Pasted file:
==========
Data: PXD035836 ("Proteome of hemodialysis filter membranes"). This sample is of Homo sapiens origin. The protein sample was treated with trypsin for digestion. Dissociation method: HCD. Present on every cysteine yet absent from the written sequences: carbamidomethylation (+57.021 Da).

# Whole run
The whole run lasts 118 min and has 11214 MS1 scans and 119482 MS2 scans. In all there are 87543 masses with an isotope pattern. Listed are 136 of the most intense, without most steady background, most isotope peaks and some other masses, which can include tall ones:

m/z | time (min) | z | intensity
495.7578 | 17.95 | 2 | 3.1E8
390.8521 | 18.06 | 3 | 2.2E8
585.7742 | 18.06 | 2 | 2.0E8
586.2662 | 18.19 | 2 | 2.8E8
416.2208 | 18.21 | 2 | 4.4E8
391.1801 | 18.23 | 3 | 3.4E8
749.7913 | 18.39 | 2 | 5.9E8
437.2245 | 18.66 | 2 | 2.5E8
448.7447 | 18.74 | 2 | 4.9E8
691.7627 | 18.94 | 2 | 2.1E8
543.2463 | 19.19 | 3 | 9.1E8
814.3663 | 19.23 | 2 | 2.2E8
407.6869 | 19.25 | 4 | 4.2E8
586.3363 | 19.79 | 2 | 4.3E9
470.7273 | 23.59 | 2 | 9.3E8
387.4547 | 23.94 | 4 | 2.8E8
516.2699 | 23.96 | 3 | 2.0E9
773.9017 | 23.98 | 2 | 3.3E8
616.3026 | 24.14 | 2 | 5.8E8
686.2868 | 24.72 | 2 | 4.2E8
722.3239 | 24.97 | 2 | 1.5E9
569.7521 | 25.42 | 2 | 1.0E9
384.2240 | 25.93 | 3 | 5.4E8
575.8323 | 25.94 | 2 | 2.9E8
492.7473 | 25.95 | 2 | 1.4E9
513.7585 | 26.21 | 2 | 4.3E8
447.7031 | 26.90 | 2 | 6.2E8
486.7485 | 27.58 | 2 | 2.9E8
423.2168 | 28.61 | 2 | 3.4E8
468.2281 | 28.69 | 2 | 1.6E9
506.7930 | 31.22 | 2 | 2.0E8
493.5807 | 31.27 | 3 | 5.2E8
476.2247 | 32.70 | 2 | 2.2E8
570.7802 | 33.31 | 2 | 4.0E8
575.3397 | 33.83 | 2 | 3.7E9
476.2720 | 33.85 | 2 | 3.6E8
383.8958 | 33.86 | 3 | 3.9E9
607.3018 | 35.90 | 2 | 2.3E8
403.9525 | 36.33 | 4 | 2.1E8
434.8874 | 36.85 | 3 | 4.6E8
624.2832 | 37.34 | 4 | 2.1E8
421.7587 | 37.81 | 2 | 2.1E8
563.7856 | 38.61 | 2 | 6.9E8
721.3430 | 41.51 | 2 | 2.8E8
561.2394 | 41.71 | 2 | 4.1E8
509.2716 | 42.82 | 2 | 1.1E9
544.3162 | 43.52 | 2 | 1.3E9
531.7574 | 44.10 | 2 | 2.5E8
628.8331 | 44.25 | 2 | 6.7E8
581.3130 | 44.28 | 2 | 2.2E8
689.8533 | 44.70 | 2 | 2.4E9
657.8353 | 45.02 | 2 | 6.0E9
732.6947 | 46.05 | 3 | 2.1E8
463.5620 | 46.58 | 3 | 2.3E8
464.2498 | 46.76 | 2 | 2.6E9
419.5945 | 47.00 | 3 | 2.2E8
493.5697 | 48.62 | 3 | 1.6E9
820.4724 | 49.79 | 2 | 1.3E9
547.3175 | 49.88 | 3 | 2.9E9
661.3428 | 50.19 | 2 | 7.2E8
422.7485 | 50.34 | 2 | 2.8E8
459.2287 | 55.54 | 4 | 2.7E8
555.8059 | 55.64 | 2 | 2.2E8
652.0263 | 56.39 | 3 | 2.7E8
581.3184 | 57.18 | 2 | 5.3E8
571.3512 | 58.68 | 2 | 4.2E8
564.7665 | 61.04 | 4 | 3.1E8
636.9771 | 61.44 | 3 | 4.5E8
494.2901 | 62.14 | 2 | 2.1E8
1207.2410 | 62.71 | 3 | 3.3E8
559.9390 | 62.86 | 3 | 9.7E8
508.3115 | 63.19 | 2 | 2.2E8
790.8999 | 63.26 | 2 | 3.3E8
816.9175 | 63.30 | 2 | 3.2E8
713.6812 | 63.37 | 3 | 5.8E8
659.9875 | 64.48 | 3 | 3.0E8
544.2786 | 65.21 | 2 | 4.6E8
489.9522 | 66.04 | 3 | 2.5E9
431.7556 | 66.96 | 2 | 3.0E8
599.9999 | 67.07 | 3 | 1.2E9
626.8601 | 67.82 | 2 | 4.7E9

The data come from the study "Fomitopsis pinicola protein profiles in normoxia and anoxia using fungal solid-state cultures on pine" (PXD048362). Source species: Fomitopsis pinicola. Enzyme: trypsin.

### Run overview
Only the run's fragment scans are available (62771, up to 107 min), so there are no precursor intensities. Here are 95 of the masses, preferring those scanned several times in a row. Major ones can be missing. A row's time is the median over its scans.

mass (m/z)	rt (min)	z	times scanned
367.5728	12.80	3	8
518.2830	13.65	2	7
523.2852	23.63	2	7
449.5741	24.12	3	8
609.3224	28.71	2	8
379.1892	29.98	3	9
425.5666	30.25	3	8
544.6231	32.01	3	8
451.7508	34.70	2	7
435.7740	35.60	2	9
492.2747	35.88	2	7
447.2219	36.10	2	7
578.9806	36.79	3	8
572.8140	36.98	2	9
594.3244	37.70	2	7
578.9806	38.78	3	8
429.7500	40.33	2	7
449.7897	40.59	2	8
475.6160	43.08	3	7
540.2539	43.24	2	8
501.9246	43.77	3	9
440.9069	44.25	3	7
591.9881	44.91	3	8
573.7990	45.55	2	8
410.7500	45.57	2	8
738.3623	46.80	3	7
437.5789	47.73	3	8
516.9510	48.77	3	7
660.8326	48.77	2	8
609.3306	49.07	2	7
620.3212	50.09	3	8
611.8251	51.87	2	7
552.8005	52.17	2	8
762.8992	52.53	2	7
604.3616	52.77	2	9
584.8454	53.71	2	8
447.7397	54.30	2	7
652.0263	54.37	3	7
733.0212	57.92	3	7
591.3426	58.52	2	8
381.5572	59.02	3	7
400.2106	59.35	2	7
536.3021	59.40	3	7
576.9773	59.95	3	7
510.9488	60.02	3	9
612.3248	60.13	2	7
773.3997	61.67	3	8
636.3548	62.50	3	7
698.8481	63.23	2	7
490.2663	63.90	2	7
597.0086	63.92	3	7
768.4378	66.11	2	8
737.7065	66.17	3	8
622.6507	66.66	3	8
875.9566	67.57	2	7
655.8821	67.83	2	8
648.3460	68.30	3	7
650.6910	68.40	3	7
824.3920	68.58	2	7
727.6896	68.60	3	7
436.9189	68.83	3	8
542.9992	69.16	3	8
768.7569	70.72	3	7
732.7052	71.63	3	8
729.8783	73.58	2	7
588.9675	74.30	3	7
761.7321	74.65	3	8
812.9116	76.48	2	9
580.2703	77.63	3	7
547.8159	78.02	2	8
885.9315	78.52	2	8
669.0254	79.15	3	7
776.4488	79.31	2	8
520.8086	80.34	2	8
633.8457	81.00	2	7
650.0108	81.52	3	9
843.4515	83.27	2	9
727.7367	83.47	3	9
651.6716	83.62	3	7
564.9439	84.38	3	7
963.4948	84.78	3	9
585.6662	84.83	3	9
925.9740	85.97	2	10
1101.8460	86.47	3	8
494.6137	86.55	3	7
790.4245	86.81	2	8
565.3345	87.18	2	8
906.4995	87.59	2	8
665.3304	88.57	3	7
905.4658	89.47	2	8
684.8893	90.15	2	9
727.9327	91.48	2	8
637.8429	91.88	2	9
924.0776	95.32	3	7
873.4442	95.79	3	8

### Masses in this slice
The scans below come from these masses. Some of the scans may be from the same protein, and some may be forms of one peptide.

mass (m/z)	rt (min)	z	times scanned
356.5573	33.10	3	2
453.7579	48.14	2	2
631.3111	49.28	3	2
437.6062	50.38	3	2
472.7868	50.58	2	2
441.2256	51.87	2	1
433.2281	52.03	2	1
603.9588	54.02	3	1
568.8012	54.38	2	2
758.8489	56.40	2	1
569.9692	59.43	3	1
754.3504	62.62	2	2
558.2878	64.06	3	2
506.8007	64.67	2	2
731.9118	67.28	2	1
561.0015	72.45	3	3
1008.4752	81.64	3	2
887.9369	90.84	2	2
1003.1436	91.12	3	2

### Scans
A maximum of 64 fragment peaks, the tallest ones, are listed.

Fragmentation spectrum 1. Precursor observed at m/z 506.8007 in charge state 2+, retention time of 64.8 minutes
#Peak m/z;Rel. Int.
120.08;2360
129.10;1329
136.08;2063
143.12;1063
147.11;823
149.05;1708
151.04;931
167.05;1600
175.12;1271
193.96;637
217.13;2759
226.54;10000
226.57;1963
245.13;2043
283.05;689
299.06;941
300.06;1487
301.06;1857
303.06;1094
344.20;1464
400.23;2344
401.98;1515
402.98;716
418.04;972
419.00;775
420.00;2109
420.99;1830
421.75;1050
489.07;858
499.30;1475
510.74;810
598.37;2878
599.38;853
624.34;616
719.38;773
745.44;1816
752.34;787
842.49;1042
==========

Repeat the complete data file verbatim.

Data: PXD035836 ("Proteome of hemodialysis filter membranes"). This sample is of Homo sapiens origin. The protein sample was treated with trypsin for digestion. Dissociation method: HCD. Present on every cysteine yet absent from the written sequences: carbamidomethylation (+57.021 Da).

# Whole run
The whole run lasts 118 min and has 11214 MS1 scans and 119482 MS2 scans. In all there are 87543 masses with an isotope pattern. Listed are 136 of the most intense, without most steady background, most isotope peaks and some other masses, which can include tall ones:

m/z | time (min) | z | intensity
495.7578 | 17.95 | 2 | 3.1E8
390.8521 | 18.06 | 3 | 2.2E8
585.7742 | 18.06 | 2 | 2.0E8
586.2662 | 18.19 | 2 | 2.8E8
416.2208 | 18.21 | 2 | 4.4E8
391.1801 | 18.23 | 3 | 3.4E8
749.7913 | 18.39 | 2 | 5.9E8
437.2245 | 18.66 | 2 | 2.5E8
448.7447 | 18.74 | 2 | 4.9E8
691.7627 | 18.94 | 2 | 2.1E8
543.2463 | 19.19 | 3 | 9.1E8
814.3663 | 19.23 | 2 | 2.2E8
407.6869 | 19.25 | 4 | 4.2E8
586.3363 | 19.79 | 2 | 4.3E9
470.7273 | 23.59 | 2 | 9.3E8
387.4547 | 23.94 | 4 | 2.8E8
516.2699 | 23.96 | 3 | 2.0E9
773.9017 | 23.98 | 2 | 3.3E8
616.3026 | 24.14 | 2 | 5.8E8
686.2868 | 24.72 | 2 | 4.2E8
722.3239 | 24.97 | 2 | 1.5E9
569.7521 | 25.42 | 2 | 1.0E9
384.2240 | 25.93 | 3 | 5.4E8
575.8323 | 25.94 | 2 | 2.9E8
492.7473 | 25.95 | 2 | 1.4E9
513.7585 | 26.21 | 2 | 4.3E8
447.7031 | 26.90 | 2 | 6.2E8
486.7485 | 27.58 | 2 | 2.9E8
423.2168 | 28.61 | 2 | 3.4E8
468.2281 | 28.69 | 2 | 1.6E9
506.7930 | 31.22 | 2 | 2.0E8
493.5807 | 31.27 | 3 | 5.2E8
476.2247 | 32.70 | 2 | 2.2E8
570.7802 | 33.31 | 2 | 4.0E8
575.3397 | 33.83 | 2 | 3.7E9
476.2720 | 33.85 | 2 | 3.6E8
383.8958 | 33.86 | 3 | 3.9E9
607.3018 | 35.90 | 2 | 2.3E8
403.9525 | 36.33 | 4 | 2.1E8
434.8874 | 36.85 | 3 | 4.6E8
624.2832 | 37.34 | 4 | 2.1E8
421.7587 | 37.81 | 2 | 2.1E8
563.7856 | 38.61 | 2 | 6.9E8
721.3430 | 41.51 | 2 | 2.8E8
561.2394 | 41.71 | 2 | 4.1E8
509.2716 | 42.82 | 2 | 1.1E9
544.3162 | 43.52 | 2 | 1.3E9
531.7574 | 44.10 | 2 | 2.5E8
628.8331 | 44.25 | 2 | 6.7E8
581.3130 | 44.28 | 2 | 2.2E8
689.8533 | 44.70 | 2 | 2.4E9
657.8353 | 45.02 | 2 | 6.0E9
732.6947 | 46.05 | 3 | 2.1E8
463.5620 | 46.58 | 3 | 2.3E8
464.2498 | 46.76 | 2 | 2.6E9
419.5945 | 47.00 | 3 | 2.2E8
493.5697 | 48.62 | 3 | 1.6E9
820.4724 | 49.79 | 2 | 1.3E9
547.3175 | 49.88 | 3 | 2.9E9
661.3428 | 50.19 | 2 | 7.2E8
422.7485 | 50.34 | 2 | 2.8E8
459.2287 | 55.54 | 4 | 2.7E8
555.8059 | 55.64 | 2 | 2.2E8
652.0263 | 56.39 | 3 | 2.7E8
581.3184 | 57.18 | 2 | 5.3E8
571.3512 | 58.68 | 2 | 4.2E8
564.7665 | 61.04 | 4 | 3.1E8
636.9771 | 61.44 | 3 | 4.5E8
494.2901 | 62.14 | 2 | 2.1E8
1207.2410 | 62.71 | 3 | 3.3E8
559.9390 | 62.86 | 3 | 9.7E8
508.3115 | 63.19 | 2 | 2.2E8
790.8999 | 63.26 | 2 | 3.3E8
816.9175 | 63.30 | 2 | 3.2E8
713.6812 | 63.37 | 3 | 5.8E8
659.9875 | 64.48 | 3 | 3.0E8
544.2786 | 65.21 | 2 | 4.6E8
489.9522 | 66.04 | 3 | 2.5E9
431.7556 | 66.96 | 2 | 3.0E8
599.9999 | 67.07 | 3 | 1.2E9
626.8601 | 67.82 | 2 | 4.7E9

The data come from the study "Fomitopsis pinicola protein profiles in normoxia and anoxia using fungal solid-state cultures on pine" (PXD048362). Source species: Fomitopsis pinicola. Enzyme: trypsin.

### Run overview
Only the run's fragment scans are available (62771, up to 107 min), so there are no precursor intensities. Here are 95 of the masses, preferring those scanned several times in a row. Major ones can be missing. A row's time is the median over its scans.

mass (m/z)	rt (min)	z	times scanned
367.5728	12.80	3	8
518.2830	13.65	2	7
523.2852	23.63	2	7
449.5741	24.12	3	8
609.3224	28.71	2	8
379.1892	29.98	3	9
425.5666	30.25	3	8
544.6231	32.01	3	8
451.7508	34.70	2	7
435.7740	35.60	2	9
492.2747	35.88	2	7
447.2219	36.10	2	7
578.9806	36.79	3	8
572.8140	36.98	2	9
594.3244	37.70	2	7
578.9806	38.78	3	8
429.7500	40.33	2	7
449.7897	40.59	2	8
475.6160	43.08	3	7
540.2539	43.24	2	8
501.9246	43.77	3	9
440.9069	44.25	3	7
591.9881	44.91	3	8
573.7990	45.55	2	8
410.7500	45.57	2	8
738.3623	46.80	3	7
437.5789	47.73	3	8
516.9510	48.77	3	7
660.8326	48.77	2	8
609.3306	49.07	2	7
620.3212	50.09	3	8
611.8251	51.87	2	7
552.8005	52.17	2	8
762.8992	52.53	2	7
604.3616	52.77	2	9
584.8454	53.71	2	8
447.7397	54.30	2	7
652.0263	54.37	3	7
733.0212	57.92	3	7
591.3426	58.52	2	8
381.5572	59.02	3	7
400.2106	59.35	2	7
536.3021	59.40	3	7
576.9773	59.95	3	7
510.9488	60.02	3	9
612.3248	60.13	2	7
773.3997	61.67	3	8
636.3548	62.50	3	7
698.8481	63.23	2	7
490.2663	63.90	2	7
597.0086	63.92	3	7
768.4378	66.11	2	8
737.7065	66.17	3	8
622.6507	66.66	3	8
875.9566	67.57	2	7
655.8821	67.83	2	8
648.3460	68.30	3	7
650.6910	68.40	3	7
824.3920	68.58	2	7
727.6896	68.60	3	7
436.9189	68.83	3	8
542.9992	69.16	3	8
768.7569	70.72	3	7
732.7052	71.63	3	8
729.8783	73.58	2	7
588.9675	74.30	3	7
761.7321	74.65	3	8
812.9116	76.48	2	9
580.2703	77.63	3	7
547.8159	78.02	2	8
885.9315	78.52	2	8
669.0254	79.15	3	7
776.4488	79.31	2	8
520.8086	80.34	2	8
633.8457	81.00	2	7
650.0108	81.52	3	9
843.4515	83.27	2	9
727.7367	83.47	3	9
651.6716	83.62	3	7
564.9439	84.38	3	7
963.4948	84.78	3	9
585.6662	84.83	3	9
925.9740	85.97	2	10
1101.8460	86.47	3	8
494.6137	86.55	3	7
790.4245	86.81	2	8
565.3345	87.18	2	8
906.4995	87.59	2	8
665.3304	88.57	3	7
905.4658	89.47	2	8
684.8893	90.15	2	9
727.9327	91.48	2	8
637.8429	91.88	2	9
924.0776	95.32	3	7
873.4442	95.79	3	8

### Masses in this slice
The scans below come from these masses. Some of the scans may be from the same protein, and some may be forms of one peptide.

mass (m/z)	rt (min)	z	times scanned
356.5573	33.10	3	2
453.7579	48.14	2	2
631.3111	49.28	3	2
437.6062	50.38	3	2
472.7868	50.58	2	2
441.2256	51.87	2	1
433.2281	52.03	2	1
603.9588	54.02	3	1
568.8012	54.38	2	2
758.8489	56.40	2	1
569.9692	59.43	3	1
754.3504	62.62	2	2
558.2878	64.06	3	2
506.8007	64.67	2	2
731.9118	67.28	2	1
561.0015	72.45	3	3
1008.4752	81.64	3	2
887.9369	90.84	2	2
1003.1436	91.12	3	2

### Scans
A maximum of 64 fragment peaks, the tallest ones, are listed.

Fragmentation spectrum 1. Precursor observed at m/z 506.8007 in charge state 2+, retention time of 64.8 minutes
#Peak m/z;Rel. Int.
120.08;2360
129.10;1329
136.08;2063
143.12;1063
147.11;823
149.05;1708
151.04;931
167.05;1600
175.12;1271
193.96;637
217.13;2759
226.54;10000
226.57;1963
245.13;2043
283.05;689
299.06;941
300.06;1487
301.06;1857
303.06;1094
344.20;1464
400.23;2344
401.98;1515
402.98;716
418.04;972
419.00;775
420.00;2109
420.99;1830
421.75;1050
489.07;858
499.30;1475
510.74;810
598.37;2878
599.38;853
624.34;616
719.38;773
745.44;1816
752.34;787
842.49;1042